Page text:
Bottled Water? What’s next? Bagged Air?


In college, I was involved with the Delaware Environmental Institute Student Programs Committee, where we encouraged students to become more “bottled water aware” and offered alternatives to buying bottled water (see Bottled Water Awareness on Campus).  After graduation, I began working for an ocean advocacy non-profit, where we also try to discourage our network of citizens, businesses and organizations from buying bottled water.

But why?

A lot of bottled water companies boast using “mineral water” and “natural spring water” in their product.  That water has to be safe to drink, right?  And when I’m in a hurry to leave my house, bottled water is just so much easier and more convenient than filling up my own stainless steel bottle or Nalgene.  What’s so bad about that?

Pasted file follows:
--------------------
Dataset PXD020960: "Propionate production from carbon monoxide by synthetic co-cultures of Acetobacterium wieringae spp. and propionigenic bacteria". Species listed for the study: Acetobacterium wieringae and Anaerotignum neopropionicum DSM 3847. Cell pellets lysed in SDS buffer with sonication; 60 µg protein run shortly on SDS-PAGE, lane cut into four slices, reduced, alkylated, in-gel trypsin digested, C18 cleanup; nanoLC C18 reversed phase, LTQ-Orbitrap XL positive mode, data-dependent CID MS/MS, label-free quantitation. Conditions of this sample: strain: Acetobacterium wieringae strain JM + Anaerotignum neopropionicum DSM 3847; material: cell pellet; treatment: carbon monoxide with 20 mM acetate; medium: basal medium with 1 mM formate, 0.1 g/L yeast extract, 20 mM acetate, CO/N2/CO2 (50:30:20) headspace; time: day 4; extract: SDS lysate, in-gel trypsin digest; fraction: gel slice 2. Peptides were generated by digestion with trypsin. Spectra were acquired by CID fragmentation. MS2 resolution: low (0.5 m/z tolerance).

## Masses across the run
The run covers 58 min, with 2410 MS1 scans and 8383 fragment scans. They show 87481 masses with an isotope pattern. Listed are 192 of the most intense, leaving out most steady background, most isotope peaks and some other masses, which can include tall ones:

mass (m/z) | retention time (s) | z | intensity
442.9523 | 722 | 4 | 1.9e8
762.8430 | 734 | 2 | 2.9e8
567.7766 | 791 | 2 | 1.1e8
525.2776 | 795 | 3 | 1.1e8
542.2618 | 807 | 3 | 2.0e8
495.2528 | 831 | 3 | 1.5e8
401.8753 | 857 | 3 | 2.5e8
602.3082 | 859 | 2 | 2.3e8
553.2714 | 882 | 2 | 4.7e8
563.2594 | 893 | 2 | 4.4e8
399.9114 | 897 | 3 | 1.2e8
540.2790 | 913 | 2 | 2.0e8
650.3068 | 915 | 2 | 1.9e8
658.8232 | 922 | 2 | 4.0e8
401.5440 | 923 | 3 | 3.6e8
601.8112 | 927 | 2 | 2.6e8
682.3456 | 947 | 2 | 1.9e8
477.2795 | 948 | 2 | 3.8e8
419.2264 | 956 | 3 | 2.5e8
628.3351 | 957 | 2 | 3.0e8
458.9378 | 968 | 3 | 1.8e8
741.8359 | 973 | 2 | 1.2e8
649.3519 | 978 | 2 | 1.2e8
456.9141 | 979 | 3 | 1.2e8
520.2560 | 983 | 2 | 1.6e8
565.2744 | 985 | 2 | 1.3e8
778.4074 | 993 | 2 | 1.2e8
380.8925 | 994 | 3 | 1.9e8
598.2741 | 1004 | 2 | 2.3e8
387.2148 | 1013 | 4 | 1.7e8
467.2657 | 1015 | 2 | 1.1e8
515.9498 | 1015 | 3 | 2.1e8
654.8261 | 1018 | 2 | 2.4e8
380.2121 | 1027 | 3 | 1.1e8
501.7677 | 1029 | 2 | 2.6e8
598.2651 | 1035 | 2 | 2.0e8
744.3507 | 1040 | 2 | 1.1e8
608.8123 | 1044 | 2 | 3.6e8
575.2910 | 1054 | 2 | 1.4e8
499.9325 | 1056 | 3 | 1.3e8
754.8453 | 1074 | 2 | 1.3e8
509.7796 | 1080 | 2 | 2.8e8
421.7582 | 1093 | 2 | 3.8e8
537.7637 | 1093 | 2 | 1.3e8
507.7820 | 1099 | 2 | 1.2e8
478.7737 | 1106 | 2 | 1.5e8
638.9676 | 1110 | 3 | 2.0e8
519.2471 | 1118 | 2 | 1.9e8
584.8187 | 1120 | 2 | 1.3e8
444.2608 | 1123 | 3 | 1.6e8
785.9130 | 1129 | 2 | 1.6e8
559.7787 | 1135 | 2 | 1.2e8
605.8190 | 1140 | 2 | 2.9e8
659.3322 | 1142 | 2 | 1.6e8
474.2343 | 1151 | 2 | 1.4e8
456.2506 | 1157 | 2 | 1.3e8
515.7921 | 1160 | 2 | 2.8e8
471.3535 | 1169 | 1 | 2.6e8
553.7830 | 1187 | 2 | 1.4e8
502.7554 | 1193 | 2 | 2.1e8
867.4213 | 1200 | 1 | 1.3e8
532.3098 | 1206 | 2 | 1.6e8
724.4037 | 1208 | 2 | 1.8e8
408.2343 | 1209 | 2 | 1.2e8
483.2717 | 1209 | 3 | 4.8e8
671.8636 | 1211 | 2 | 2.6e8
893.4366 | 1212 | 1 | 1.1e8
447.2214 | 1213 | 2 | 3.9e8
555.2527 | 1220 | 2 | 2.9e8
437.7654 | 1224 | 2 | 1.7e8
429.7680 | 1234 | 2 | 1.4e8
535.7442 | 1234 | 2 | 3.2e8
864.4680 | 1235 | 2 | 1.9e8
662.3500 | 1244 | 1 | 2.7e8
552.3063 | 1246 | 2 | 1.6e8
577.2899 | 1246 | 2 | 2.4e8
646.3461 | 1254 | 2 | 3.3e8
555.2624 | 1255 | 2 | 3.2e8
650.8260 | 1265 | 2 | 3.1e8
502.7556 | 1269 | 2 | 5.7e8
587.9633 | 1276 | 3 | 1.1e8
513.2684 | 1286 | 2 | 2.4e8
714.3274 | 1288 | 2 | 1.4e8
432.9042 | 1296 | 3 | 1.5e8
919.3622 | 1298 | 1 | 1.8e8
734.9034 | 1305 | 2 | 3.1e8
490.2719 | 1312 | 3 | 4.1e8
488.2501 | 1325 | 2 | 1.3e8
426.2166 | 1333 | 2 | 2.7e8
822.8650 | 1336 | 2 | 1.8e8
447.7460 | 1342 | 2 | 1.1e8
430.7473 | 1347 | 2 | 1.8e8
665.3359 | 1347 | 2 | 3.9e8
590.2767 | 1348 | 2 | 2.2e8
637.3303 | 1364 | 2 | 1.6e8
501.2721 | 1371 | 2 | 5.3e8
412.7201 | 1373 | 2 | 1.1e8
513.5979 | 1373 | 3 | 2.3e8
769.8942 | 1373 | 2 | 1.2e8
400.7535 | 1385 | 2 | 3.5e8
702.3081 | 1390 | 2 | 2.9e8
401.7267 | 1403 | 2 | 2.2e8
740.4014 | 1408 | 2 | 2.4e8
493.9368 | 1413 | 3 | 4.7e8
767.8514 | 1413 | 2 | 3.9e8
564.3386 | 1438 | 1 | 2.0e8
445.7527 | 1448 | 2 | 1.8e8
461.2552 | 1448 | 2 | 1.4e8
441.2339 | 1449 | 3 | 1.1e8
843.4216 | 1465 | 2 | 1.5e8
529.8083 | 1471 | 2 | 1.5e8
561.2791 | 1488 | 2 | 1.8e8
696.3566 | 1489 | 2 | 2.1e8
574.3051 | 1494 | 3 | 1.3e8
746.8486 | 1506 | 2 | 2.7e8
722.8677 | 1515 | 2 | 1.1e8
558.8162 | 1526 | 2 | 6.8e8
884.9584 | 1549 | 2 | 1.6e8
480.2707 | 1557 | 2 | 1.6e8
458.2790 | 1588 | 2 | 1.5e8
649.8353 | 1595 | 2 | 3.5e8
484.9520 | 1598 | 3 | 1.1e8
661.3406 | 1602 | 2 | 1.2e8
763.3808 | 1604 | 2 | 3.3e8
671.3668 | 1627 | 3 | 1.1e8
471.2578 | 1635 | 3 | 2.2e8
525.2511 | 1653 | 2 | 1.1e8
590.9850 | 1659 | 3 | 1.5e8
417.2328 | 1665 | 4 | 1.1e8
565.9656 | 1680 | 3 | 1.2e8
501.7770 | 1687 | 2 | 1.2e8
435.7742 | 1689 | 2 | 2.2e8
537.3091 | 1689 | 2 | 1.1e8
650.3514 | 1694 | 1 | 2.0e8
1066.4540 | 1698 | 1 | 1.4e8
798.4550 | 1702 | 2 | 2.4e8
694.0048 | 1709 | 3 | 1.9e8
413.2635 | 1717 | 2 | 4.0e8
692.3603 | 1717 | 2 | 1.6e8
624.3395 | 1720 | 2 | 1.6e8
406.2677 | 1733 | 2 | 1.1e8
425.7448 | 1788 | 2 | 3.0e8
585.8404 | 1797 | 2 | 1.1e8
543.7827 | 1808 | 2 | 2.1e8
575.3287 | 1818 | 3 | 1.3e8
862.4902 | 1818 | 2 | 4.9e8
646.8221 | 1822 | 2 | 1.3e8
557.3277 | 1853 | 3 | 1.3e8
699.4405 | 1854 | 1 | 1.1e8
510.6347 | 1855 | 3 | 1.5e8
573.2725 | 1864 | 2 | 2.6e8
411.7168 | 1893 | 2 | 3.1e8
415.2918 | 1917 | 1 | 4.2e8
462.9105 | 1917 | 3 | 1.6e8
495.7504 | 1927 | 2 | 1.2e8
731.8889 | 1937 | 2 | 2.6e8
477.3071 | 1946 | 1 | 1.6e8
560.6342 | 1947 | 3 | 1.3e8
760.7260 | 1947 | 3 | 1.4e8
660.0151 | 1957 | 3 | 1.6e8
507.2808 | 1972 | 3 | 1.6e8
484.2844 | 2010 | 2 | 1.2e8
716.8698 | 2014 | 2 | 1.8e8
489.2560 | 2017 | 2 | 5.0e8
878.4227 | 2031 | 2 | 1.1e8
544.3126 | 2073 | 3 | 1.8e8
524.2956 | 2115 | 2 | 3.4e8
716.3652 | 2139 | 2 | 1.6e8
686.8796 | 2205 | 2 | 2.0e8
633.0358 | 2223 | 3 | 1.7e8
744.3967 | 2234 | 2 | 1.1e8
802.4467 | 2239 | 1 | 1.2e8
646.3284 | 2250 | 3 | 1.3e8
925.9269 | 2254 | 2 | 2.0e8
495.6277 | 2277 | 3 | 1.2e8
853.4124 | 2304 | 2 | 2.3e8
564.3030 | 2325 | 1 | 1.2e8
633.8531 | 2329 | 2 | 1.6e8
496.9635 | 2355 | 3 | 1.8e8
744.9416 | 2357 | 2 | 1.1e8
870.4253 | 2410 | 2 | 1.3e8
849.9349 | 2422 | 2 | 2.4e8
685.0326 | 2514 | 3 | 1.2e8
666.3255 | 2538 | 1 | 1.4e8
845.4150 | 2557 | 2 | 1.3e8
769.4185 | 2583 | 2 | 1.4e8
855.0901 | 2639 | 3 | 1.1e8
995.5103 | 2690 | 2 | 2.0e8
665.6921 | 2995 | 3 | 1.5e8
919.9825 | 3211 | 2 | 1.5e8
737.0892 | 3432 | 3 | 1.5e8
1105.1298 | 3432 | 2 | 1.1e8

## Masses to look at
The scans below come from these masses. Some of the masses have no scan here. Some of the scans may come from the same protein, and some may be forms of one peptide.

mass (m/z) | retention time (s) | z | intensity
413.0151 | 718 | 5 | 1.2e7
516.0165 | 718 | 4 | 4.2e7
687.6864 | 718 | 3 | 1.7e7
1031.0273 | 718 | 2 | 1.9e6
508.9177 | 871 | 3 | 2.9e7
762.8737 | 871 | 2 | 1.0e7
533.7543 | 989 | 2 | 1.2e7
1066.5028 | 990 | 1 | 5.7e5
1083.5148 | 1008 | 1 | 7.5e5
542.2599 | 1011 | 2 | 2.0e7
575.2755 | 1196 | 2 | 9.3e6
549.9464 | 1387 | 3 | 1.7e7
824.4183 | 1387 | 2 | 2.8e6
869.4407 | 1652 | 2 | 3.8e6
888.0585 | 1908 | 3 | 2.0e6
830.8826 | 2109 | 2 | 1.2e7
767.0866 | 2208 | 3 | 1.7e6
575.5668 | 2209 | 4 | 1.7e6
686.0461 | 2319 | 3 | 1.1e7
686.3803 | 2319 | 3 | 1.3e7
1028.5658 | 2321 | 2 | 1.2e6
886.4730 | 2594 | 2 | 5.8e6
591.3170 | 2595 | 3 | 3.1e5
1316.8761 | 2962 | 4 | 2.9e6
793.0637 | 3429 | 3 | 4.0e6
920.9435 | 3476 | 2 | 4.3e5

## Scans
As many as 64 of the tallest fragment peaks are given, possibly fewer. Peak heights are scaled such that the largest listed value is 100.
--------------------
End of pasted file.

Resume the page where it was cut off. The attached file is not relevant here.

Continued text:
Well, consider this…

  • The U.S. bottled water industry consumes over 50 million barrels of oil a year, enough oil to fuel 3 million cars for one year.
  • The EPA estimates that nearly a quarter of one popular brand of bottled water, for example, originally comes from tap water at a price at least 300 times the cost of tap water.
  • The recommended eight glasses of water a day for one year costs about $1,400 in bottled water versus only 49 cents in tap water.
  • The composition of tap water, which is regulated by the EPA, is also more closely monitored by the government than bottled water, which has looser restrictions imposed by the Food and Drug Administration and only when the bottled water is shipped across state lines.
  • The plastic the bottles are made from contains unhealthy synthetic chemicals like BPA and phthalates (endocrine disruptors that have been linked to breast cancer, prostate cancer, autism and obesity), which may leach into the water or the environment after disposal.

The environmental, health, and economic costs of bottled water listed above are considered “hidden costs” of the $11.7 BILLION (!!) industry.  Check out this really awesome video that further explains the idea of a “hidden cost:”